Analysing graffiti helps to understand the Egyptian uprising of 2011

November 8, 2018 by Johanna Hillgren, University of Gothenburg
Credit: CC0 Public Domain

How are the protesters who were killed in connection with the Egyptian uprising of 2011 depicted? A thesis in religious studies has shown that an analysis of the cultural production surrounding the 2011 protests in Cairo and their aftermath—which included graffiti and murals—can assist in the understanding of the uprising.

In her thesis, Giulia Giubergia analysed the cultural output in the form of graffiti, official monuments and the anniversary celebrations in remembrance of the protesters who died during the confrontation with the police and the military in public places in downtown Cairo following the uprising in 2011.

"Through examining this kind of material, you can shed light on the multifaceted and at times conflicting narratives about the uprising that were produced and reproduced on the walls, streets and squares of downtown Cairo," says Giulia Giubergia.

Studies in the field of cultural sociology of religion, like this thesis, are not common within research. They are aimed at investigating how the boundary between the sacred and the profane is drawn in various sociocultural contexts, and in this thesis, the concept of 'the sacred' is used to analyse and understand the struggle over the symbolic meaning of the uprising in Cairo.

The thesis describes Cairo's development and its downtown quarter, in particular Tahrir Square, Mohammad Mahmoud Street, and Yussef al-Gendy Street.

Portrayed martyrs

Giulia Giubergia analyses how people who died during the anti-government demonstrations have been portrayed and represented on Cairo's walls. Victims such as Belal Ali Gaber are represented as angels—symbols of innocence—and incorporated into a wider martyrological narrative.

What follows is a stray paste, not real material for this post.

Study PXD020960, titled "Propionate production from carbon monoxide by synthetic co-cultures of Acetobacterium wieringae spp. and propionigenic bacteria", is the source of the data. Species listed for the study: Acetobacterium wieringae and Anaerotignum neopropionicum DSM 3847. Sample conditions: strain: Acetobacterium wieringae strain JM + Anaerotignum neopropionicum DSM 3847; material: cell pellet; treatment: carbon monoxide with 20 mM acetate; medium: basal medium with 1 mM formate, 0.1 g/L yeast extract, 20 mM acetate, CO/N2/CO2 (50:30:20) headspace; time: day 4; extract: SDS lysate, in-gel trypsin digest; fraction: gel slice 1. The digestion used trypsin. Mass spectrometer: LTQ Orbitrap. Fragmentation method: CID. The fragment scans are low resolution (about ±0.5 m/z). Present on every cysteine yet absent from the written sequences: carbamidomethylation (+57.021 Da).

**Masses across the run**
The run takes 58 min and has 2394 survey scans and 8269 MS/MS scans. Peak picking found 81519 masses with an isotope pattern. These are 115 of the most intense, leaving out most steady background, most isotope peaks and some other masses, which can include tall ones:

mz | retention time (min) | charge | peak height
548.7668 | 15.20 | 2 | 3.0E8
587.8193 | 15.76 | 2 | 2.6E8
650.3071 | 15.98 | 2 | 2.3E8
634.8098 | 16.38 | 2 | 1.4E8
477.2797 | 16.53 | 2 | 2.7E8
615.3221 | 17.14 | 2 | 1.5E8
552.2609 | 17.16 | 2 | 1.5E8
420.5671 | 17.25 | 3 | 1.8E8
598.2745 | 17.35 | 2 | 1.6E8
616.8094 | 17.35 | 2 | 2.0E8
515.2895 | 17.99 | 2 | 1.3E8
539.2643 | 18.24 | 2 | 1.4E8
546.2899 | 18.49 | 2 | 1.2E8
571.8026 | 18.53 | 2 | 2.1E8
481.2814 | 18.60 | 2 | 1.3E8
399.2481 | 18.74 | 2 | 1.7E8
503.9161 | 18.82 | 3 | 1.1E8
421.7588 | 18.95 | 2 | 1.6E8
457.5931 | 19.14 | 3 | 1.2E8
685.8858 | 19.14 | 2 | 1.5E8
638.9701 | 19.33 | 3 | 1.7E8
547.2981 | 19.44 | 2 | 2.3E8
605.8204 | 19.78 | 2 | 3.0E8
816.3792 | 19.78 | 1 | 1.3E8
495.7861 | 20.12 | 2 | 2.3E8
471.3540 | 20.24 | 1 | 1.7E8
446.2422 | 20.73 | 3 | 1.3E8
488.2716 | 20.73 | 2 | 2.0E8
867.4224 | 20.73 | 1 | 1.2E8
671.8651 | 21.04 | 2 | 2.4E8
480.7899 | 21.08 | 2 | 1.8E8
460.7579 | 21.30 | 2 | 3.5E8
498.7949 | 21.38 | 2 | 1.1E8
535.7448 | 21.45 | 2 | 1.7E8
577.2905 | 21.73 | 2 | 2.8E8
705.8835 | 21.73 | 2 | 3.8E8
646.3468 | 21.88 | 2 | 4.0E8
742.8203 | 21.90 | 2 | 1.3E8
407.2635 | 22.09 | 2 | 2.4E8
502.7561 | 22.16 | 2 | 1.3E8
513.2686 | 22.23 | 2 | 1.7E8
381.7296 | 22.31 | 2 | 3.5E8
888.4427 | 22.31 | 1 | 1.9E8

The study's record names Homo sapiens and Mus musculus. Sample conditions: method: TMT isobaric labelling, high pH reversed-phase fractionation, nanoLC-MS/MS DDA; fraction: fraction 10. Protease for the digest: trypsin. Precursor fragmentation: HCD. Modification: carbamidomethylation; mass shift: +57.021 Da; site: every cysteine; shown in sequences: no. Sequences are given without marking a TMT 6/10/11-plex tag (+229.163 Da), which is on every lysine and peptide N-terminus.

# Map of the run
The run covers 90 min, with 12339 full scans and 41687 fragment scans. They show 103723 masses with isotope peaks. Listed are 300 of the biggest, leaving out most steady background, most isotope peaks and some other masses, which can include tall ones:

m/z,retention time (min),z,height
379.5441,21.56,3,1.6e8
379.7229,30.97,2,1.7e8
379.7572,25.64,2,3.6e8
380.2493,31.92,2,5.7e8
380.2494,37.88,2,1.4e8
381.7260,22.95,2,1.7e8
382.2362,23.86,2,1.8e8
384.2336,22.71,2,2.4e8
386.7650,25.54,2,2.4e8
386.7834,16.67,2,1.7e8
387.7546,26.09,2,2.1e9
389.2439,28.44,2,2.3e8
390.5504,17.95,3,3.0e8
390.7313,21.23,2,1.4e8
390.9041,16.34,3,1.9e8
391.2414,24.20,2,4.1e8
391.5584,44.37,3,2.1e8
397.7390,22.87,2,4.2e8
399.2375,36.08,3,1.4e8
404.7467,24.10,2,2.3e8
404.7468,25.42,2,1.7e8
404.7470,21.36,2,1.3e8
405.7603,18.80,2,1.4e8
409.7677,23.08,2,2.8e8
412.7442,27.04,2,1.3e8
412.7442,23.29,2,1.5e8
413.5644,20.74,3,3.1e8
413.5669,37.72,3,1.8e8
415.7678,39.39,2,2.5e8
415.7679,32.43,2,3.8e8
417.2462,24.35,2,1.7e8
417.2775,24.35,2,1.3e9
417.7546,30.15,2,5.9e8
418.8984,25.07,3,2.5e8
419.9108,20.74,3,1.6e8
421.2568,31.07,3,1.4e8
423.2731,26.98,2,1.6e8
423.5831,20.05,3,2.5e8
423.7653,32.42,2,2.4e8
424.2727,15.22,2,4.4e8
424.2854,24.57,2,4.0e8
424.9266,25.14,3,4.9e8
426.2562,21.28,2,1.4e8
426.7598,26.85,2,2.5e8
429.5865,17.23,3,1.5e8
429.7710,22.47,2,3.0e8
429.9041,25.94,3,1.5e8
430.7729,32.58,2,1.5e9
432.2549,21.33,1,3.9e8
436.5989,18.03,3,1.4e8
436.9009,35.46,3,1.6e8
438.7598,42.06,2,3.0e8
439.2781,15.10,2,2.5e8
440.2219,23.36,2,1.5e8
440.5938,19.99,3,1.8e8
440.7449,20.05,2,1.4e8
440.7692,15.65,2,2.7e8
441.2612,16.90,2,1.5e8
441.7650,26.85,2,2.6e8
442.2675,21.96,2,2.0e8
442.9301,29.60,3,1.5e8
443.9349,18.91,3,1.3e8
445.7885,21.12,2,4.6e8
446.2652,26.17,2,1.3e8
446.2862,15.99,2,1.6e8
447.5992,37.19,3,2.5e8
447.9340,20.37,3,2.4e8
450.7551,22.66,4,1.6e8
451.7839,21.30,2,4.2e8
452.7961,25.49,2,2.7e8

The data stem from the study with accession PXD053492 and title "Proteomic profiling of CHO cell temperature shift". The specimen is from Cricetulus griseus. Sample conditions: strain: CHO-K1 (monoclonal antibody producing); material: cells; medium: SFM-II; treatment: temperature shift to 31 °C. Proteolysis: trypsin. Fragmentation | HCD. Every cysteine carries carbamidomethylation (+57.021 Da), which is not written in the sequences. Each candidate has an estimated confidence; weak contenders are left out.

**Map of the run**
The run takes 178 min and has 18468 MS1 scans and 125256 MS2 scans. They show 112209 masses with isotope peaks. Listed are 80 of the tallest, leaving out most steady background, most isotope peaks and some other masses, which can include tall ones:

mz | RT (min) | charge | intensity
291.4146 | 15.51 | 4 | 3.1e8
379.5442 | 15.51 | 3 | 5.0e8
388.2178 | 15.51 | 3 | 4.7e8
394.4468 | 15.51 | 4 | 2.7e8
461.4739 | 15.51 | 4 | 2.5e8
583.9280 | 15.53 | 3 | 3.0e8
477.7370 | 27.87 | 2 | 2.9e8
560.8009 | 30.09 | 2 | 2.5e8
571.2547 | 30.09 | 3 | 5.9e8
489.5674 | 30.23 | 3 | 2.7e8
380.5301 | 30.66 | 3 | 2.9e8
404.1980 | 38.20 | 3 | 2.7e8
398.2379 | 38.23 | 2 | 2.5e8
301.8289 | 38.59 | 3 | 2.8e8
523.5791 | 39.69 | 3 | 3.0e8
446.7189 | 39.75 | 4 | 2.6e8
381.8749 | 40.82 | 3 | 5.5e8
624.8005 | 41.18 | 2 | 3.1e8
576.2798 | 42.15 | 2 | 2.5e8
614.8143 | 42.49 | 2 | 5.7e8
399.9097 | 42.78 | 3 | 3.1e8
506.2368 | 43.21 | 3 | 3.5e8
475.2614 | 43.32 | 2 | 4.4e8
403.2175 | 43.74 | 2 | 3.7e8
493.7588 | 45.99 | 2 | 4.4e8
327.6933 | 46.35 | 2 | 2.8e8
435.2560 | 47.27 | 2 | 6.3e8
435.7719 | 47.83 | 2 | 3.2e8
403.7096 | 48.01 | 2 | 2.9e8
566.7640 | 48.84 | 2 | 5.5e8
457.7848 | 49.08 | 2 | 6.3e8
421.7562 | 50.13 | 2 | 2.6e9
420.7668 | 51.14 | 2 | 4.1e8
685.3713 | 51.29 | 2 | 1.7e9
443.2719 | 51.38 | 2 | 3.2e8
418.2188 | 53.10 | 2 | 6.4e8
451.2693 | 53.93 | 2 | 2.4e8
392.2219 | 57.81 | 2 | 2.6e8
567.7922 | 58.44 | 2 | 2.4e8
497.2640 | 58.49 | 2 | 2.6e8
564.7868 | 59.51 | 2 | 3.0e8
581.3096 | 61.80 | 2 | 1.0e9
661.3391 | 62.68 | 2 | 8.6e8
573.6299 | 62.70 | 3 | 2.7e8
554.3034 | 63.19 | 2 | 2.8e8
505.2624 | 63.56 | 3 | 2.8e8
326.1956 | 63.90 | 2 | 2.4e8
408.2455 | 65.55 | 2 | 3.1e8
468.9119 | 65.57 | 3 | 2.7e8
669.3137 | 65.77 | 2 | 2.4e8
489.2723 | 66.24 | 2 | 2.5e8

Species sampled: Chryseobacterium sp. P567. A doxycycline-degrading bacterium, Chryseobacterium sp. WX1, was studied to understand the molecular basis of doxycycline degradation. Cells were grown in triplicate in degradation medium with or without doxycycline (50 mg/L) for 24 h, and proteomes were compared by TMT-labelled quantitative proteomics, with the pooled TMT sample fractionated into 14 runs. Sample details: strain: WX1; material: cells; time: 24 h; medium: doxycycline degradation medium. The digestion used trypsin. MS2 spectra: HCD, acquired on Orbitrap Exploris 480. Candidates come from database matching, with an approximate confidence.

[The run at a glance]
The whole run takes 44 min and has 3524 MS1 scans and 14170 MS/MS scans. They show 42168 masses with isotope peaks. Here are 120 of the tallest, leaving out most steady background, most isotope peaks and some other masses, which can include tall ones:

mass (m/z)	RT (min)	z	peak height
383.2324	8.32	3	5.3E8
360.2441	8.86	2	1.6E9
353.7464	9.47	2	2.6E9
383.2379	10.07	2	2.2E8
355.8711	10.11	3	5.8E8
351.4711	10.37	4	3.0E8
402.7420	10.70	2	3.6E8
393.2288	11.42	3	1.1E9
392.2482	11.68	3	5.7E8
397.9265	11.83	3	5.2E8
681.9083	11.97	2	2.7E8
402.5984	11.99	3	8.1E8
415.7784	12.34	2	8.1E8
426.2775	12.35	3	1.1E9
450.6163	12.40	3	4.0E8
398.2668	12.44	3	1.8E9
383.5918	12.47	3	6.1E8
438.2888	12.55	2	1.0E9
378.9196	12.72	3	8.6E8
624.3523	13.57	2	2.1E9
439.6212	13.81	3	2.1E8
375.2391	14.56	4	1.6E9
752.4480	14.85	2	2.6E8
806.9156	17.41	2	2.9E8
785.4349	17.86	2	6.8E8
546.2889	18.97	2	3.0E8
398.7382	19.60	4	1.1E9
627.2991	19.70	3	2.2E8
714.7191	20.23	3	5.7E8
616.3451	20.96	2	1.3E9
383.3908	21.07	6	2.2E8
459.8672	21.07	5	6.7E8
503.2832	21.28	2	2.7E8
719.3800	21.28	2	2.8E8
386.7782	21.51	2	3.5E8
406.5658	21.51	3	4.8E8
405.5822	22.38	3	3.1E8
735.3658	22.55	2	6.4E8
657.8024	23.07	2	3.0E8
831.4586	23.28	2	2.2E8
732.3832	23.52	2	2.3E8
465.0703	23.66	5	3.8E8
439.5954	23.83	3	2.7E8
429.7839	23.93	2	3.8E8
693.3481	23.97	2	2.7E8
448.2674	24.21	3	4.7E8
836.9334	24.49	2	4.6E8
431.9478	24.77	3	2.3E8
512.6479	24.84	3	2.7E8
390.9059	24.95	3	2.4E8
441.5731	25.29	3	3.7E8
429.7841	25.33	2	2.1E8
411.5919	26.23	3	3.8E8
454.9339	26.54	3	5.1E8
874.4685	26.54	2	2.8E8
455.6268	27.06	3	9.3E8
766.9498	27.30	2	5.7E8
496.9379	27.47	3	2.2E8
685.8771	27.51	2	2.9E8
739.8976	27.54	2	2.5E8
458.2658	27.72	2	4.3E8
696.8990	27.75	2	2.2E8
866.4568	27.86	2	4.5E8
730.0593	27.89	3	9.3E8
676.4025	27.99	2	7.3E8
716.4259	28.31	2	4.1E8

The martyrological narrative, which refers to the people who died as innocent victims of the uprising, is not typical for Sunni Muslim narratives of martyrdom, which more often present martyrs as active campaigners who take up arms and fight for the integrity of the community and in defence of the faith.

Through the analysis of a variety of graffiti and murals that have been repainted and modified several times, it is possible to highlight the changes that occurred in the political climate in Egypt between the beginning and end of 2012. The changes in the visual presentation of the martyrs reflects a broader political shift in the country, according to Giulia Giubergia.

"The comparison between Port Said's martyrs—depicted as alive, smiling and with colourful angel wings—and a later portrait of four other dead martyrs with bloody, swollen faces and dark, almost unrecognisable wings, is telling. The graffiti depicting the dead, disfigured martyrs was painted in November 2012 when the presidential election was just around the corner. The use of brutal, explicit images of death is a way of invoking a feeling of responsibility and guilt for being passive in the face of violence and failing to defend the sacred values for which the martyrs died—in passers-by as well as in the broader audience who view the painting on social media and in journalism reports.

Feminist agenda

Giulia Giubergia also looks at graffiti produced by Women on Walls, a group whose graffiti highlights a feminist agenda on Cairo's streets, and also explores the dispute over who has permission to paint murals on the streets of Cairo and thereby to preserve the memory of the uprising, in particular at sites which are seen as sacred.

Another thing that is analysed in the thesis is the construction and the destruction of a monument to the martyrs in Tahrir Square.

"It enables a very concrete analysis of how collective memories are not always shared by all or unequivocal, but instead may be beset by disputes and conflicts. The analysis of Tahrir Square also reveals the symbolic significance that the occupation of state-dominated sites has for groups in subordinate positions in a society—in this case the protesters. The re-taking of the Square as an open space for all to use has had consequences for how the uprising is depicted, even if Tahrir Square has returned to being a state-dominated site since 2014," says Giulia Giubergia.

By combining analyses of images, symbols, narratives, memories and sites, this thesis has aimed to show how the positions of various collectives are delineated and challenged in connection with a period of social unrest, transformation and re-examination.

Explore further: Egypt says archaeologists found more artifacts at Cairo dig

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